When you hear the news in the waiting room of the hospital “it’s a girl”, your heart fills with joy but also the fear of what lays ahead. You want to protect your baby girl at all costs, from dangers of all kinds. You want nothing but happiness for her. And you want to be the one to give it to her. You get a new perspective on girls all over the world. If you see one go through pain, you feel a sharp needle in the pit of your stomach knowing that you would never want that for your own daughter. Who is a Yemeni child bride? What was done to her to strip her of her happiness?
Where once parents must have had such feelings towards their newborn daughters in Yemen, the feeling soon fades as their own personal gains take over their hearts. While girls all over the world skip joyfully through a happy childhood, that is not in store for a Yemeni child bride.
Is Child Marriage Legal In Yemen?
More than 50% of the Yemeni girls are married before 18, In which some of them are married by 8 years old. The government of Yemen Sharia Legislative is blocking attempts to increase the marriege age of girls by stating that this law is un-Islamic.
Child marriages have been common all over the world. In tribes and cities old and new, it is very much an active practice to marry daughters as young as 5 years old to men old enough to be their grandfathers. Cruel as this may be, there hasn’t been much done to prevent such practices.
A story broke loose late in 2013 that a Yemeni child only known by the name Rawan, age 8, suffered internal injuries on her wedding night and died due to intercourse. This child was married to a man that was 5 times her age and too cruel to withhold himself until the girl was old enough to understand what was actually happening to her. The intercourse itself on the first night ruptured the uterine of the girl and left her bleeding profusely. Despite having taken her to the medic, she could not be saved and was pronounced dead.
Both the husband of the girl as well as the father of Rawan denied ever having married her to a man or her death to the authorities in order to not have to suffer through any repercussions of their actions.
To think that incidents like that happen every once in a while would be a mistake. It does not happen once and end there. The problem is how well things like that have been hidden up till now. What is horrifying is the family of the girls choose not to come forward because they’re equally to blame for the torturous death suffered by the girl at the hands of men that should have never looked at them with dark thoughts in their minds, the girl that should have been playing with dolls..
In 2017 alone there has been another instance of yet another Yemeni bride that was 14 years old died just 4 days after her arranged marriage, that too due to the internal injuries that she suffered during intercourse. Her name was Ilham Mahdi Al-Assi and she was subject to what is called a “swap marriage”. It is where two men make an agreement, each to marry the sister of the other one in order to avoid the hassle of paying for two separate weddings. Ilham too suffered a tear atop her genitalia and could not survive the injury.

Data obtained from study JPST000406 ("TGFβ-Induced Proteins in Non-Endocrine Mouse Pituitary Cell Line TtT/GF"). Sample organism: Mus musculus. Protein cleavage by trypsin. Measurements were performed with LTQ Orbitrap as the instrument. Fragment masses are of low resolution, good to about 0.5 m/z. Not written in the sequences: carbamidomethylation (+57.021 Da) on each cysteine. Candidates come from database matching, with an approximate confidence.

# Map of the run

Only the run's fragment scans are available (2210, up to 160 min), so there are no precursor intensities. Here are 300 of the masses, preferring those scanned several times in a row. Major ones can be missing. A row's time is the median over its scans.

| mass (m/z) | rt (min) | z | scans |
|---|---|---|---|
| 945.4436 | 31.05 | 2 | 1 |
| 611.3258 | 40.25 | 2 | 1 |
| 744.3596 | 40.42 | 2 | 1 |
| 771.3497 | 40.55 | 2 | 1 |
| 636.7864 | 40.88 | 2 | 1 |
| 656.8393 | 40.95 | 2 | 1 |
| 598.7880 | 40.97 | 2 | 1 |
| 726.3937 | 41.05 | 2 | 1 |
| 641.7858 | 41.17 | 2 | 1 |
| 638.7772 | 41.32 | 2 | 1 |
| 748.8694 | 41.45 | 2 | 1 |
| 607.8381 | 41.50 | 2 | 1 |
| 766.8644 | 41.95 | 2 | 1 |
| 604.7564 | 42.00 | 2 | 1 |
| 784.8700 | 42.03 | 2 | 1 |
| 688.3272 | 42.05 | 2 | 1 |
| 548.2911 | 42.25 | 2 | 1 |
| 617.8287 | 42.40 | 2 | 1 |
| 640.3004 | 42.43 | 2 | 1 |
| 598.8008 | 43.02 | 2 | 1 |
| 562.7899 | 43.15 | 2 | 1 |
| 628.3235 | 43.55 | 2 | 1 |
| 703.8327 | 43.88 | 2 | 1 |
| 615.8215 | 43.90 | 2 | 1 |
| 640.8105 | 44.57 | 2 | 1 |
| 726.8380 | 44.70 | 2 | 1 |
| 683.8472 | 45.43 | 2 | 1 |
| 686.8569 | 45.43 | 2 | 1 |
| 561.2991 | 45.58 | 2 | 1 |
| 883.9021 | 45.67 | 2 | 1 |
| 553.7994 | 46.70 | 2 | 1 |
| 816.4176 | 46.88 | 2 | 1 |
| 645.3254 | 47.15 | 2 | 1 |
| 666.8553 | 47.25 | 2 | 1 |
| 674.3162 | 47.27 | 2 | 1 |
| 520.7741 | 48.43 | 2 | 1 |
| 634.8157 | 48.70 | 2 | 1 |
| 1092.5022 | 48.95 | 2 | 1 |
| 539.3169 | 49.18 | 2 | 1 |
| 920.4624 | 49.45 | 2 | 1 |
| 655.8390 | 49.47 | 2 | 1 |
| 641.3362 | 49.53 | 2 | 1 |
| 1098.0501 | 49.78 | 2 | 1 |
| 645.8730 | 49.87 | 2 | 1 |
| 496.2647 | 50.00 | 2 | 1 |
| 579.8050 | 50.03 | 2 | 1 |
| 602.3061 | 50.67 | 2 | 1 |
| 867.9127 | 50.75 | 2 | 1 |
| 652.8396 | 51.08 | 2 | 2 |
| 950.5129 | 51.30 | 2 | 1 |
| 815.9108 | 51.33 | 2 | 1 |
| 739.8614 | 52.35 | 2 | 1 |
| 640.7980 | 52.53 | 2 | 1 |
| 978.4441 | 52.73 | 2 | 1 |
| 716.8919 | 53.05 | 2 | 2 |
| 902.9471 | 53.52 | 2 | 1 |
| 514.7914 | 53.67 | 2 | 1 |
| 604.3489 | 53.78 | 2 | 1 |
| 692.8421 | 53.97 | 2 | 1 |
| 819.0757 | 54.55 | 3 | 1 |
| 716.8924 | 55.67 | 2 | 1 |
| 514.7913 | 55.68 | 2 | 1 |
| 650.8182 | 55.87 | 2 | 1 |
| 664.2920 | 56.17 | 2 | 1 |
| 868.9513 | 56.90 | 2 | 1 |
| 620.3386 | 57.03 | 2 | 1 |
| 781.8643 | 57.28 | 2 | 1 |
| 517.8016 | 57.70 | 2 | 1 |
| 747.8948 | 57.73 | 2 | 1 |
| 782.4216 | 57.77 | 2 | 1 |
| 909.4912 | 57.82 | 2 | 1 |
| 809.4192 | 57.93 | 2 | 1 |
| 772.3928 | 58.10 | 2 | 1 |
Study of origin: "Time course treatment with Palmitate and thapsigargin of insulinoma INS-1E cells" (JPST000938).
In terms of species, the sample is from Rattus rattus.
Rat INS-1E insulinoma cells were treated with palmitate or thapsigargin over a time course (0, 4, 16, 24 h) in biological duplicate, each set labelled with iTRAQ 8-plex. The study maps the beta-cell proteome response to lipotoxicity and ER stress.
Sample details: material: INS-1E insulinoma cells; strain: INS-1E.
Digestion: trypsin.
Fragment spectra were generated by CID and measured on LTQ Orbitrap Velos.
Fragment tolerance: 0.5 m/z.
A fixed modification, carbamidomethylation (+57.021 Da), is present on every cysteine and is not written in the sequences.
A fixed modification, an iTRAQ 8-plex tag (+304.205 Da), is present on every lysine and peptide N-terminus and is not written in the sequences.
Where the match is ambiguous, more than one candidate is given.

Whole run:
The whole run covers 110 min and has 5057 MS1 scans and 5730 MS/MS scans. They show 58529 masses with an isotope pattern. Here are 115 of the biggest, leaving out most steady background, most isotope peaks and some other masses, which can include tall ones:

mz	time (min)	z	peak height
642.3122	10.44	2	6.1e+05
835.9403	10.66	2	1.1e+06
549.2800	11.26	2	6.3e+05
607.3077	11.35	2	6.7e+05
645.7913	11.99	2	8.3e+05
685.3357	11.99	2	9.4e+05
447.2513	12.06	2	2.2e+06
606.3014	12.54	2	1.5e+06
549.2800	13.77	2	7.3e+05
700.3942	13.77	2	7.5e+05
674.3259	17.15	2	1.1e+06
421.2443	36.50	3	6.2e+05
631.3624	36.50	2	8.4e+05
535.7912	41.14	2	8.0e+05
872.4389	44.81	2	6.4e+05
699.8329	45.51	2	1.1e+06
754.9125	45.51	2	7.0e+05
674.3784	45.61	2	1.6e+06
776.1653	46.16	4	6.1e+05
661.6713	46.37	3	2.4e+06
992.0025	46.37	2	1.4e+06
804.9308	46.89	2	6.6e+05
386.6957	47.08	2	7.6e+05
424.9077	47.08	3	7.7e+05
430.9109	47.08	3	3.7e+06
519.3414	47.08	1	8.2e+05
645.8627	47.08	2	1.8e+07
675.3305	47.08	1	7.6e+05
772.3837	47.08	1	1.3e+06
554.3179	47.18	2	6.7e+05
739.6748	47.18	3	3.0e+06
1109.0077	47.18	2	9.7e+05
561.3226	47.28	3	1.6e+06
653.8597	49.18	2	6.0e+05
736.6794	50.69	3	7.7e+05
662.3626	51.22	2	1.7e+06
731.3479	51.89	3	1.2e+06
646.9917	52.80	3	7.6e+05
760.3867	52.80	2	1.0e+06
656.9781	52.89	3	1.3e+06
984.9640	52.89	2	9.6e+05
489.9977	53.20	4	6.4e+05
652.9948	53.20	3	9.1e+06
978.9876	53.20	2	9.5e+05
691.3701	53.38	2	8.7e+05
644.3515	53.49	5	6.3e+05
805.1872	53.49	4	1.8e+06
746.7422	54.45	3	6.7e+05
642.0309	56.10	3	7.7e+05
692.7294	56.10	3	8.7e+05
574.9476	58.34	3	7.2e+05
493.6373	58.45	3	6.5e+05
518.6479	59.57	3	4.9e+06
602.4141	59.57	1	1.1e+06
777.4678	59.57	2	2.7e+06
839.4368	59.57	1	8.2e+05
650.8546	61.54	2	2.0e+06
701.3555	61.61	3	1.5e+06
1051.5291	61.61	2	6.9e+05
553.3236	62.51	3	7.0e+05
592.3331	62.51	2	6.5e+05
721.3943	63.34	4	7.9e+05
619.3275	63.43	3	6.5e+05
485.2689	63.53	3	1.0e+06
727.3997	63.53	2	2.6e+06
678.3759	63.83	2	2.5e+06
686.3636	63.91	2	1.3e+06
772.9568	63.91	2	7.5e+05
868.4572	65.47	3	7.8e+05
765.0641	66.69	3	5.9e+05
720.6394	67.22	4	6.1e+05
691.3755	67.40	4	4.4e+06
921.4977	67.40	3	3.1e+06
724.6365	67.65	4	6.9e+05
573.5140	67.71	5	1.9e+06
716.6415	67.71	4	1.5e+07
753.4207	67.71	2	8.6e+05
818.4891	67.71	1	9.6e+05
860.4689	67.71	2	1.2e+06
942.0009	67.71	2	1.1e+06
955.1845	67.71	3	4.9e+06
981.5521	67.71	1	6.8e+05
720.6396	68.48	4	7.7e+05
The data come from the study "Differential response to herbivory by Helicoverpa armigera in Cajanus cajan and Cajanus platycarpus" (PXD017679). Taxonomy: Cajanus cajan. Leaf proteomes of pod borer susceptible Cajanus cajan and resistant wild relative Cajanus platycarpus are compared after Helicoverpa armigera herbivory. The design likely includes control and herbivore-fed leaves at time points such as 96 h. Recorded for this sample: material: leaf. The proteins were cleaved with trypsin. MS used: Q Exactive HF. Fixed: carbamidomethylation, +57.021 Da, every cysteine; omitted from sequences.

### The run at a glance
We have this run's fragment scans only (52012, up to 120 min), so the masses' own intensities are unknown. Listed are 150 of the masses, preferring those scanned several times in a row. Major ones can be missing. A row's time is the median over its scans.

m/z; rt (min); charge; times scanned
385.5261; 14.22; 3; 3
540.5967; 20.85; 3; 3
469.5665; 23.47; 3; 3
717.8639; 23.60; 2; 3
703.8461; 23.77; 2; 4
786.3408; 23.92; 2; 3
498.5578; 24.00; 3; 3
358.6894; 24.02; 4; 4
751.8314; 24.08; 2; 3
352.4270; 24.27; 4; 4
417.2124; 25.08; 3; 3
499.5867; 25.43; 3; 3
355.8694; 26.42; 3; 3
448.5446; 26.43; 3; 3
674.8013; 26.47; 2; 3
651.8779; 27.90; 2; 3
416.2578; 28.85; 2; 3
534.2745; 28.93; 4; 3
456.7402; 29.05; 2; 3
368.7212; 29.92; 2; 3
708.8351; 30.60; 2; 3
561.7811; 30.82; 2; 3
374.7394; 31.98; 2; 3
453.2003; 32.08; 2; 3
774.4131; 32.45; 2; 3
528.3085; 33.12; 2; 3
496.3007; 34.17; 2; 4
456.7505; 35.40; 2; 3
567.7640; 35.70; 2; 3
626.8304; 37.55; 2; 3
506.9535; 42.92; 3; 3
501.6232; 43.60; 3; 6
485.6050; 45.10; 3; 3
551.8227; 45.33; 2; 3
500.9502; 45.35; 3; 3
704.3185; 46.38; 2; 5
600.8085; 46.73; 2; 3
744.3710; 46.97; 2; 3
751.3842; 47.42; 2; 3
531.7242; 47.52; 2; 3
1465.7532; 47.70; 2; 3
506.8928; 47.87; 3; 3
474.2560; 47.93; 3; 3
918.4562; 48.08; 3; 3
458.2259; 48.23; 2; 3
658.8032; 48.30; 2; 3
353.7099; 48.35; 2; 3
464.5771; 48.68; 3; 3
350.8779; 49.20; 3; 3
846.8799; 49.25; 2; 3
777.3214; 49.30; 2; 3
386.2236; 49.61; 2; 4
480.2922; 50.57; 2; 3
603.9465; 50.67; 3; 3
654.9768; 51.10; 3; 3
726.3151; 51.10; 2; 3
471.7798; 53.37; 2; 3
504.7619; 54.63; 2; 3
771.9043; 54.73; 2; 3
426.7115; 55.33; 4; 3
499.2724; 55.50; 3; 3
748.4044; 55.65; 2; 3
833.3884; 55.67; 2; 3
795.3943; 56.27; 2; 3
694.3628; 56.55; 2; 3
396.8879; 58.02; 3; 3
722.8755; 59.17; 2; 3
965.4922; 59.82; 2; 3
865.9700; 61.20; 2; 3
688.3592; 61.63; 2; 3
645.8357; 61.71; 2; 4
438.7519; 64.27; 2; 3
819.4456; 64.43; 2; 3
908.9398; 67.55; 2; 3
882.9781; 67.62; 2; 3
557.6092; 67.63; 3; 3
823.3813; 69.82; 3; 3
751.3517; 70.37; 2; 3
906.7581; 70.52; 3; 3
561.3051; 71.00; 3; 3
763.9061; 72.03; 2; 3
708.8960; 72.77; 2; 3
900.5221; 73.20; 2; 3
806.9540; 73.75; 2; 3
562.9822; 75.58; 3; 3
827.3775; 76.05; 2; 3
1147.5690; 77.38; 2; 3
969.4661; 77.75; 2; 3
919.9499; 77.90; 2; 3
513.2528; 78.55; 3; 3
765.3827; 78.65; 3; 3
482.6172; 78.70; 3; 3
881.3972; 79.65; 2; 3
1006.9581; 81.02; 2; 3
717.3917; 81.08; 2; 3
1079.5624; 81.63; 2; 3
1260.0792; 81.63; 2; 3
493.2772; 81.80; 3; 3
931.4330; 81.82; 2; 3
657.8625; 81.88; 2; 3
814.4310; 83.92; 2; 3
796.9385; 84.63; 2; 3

Since then several activist groups have been appalled by the number of child marriages in Yemen and have been striving to put a ban on anyone being married that is under the age of 17. The funny thing is, men of religion are the ones that are on the other side of such bans and will do anything to get in the way of them becoming a reality. In 2009, the lone ban that had been put into place to stop child marriages under the age of 17 was blatantly referred to as “un-Islamic” and sent back for review until further notice.
The girls of Yemen have done all they can do but there is only so much a child can do. Several instances of child marriages have only emerged if something newsworthy has happened. These stories would not have surfaced if someone had not died. What is to become of those girls not only in Yemen but also in Pakistan that have been married off to men that were old enough to be their fathers the second that they first bled?
Despite the law in 2017 that states that no child under the age of 18 be married in Pakistan, 21% of the girls under the age of 18 are still forced into marrying against their wishes. Above everything, the pressure that they receive from their parents prevail.
Last year the chief of the Islamic Council Maulvi Sherani himself referred to the Marriage Restraint Act as blasphemous which was then met with equal rage from activists who demanded that he leave his seat right away.
Shameful that in 2016 we are backing down from Anti child marriage bill while Pakistan ratified the United Nations CRC in 1990.
— Reham Khan (@RehamKhan1) January 15, 2016
— ReachScale (@ReachScale) February 12, 2017
The question is not why people refuse to document instances as such, it is why must instances as such only be documented in the eye of a tragedy that most people only consider rape or death? Isn’t it a death of its own to sentence a child to a fate as fatal as this one?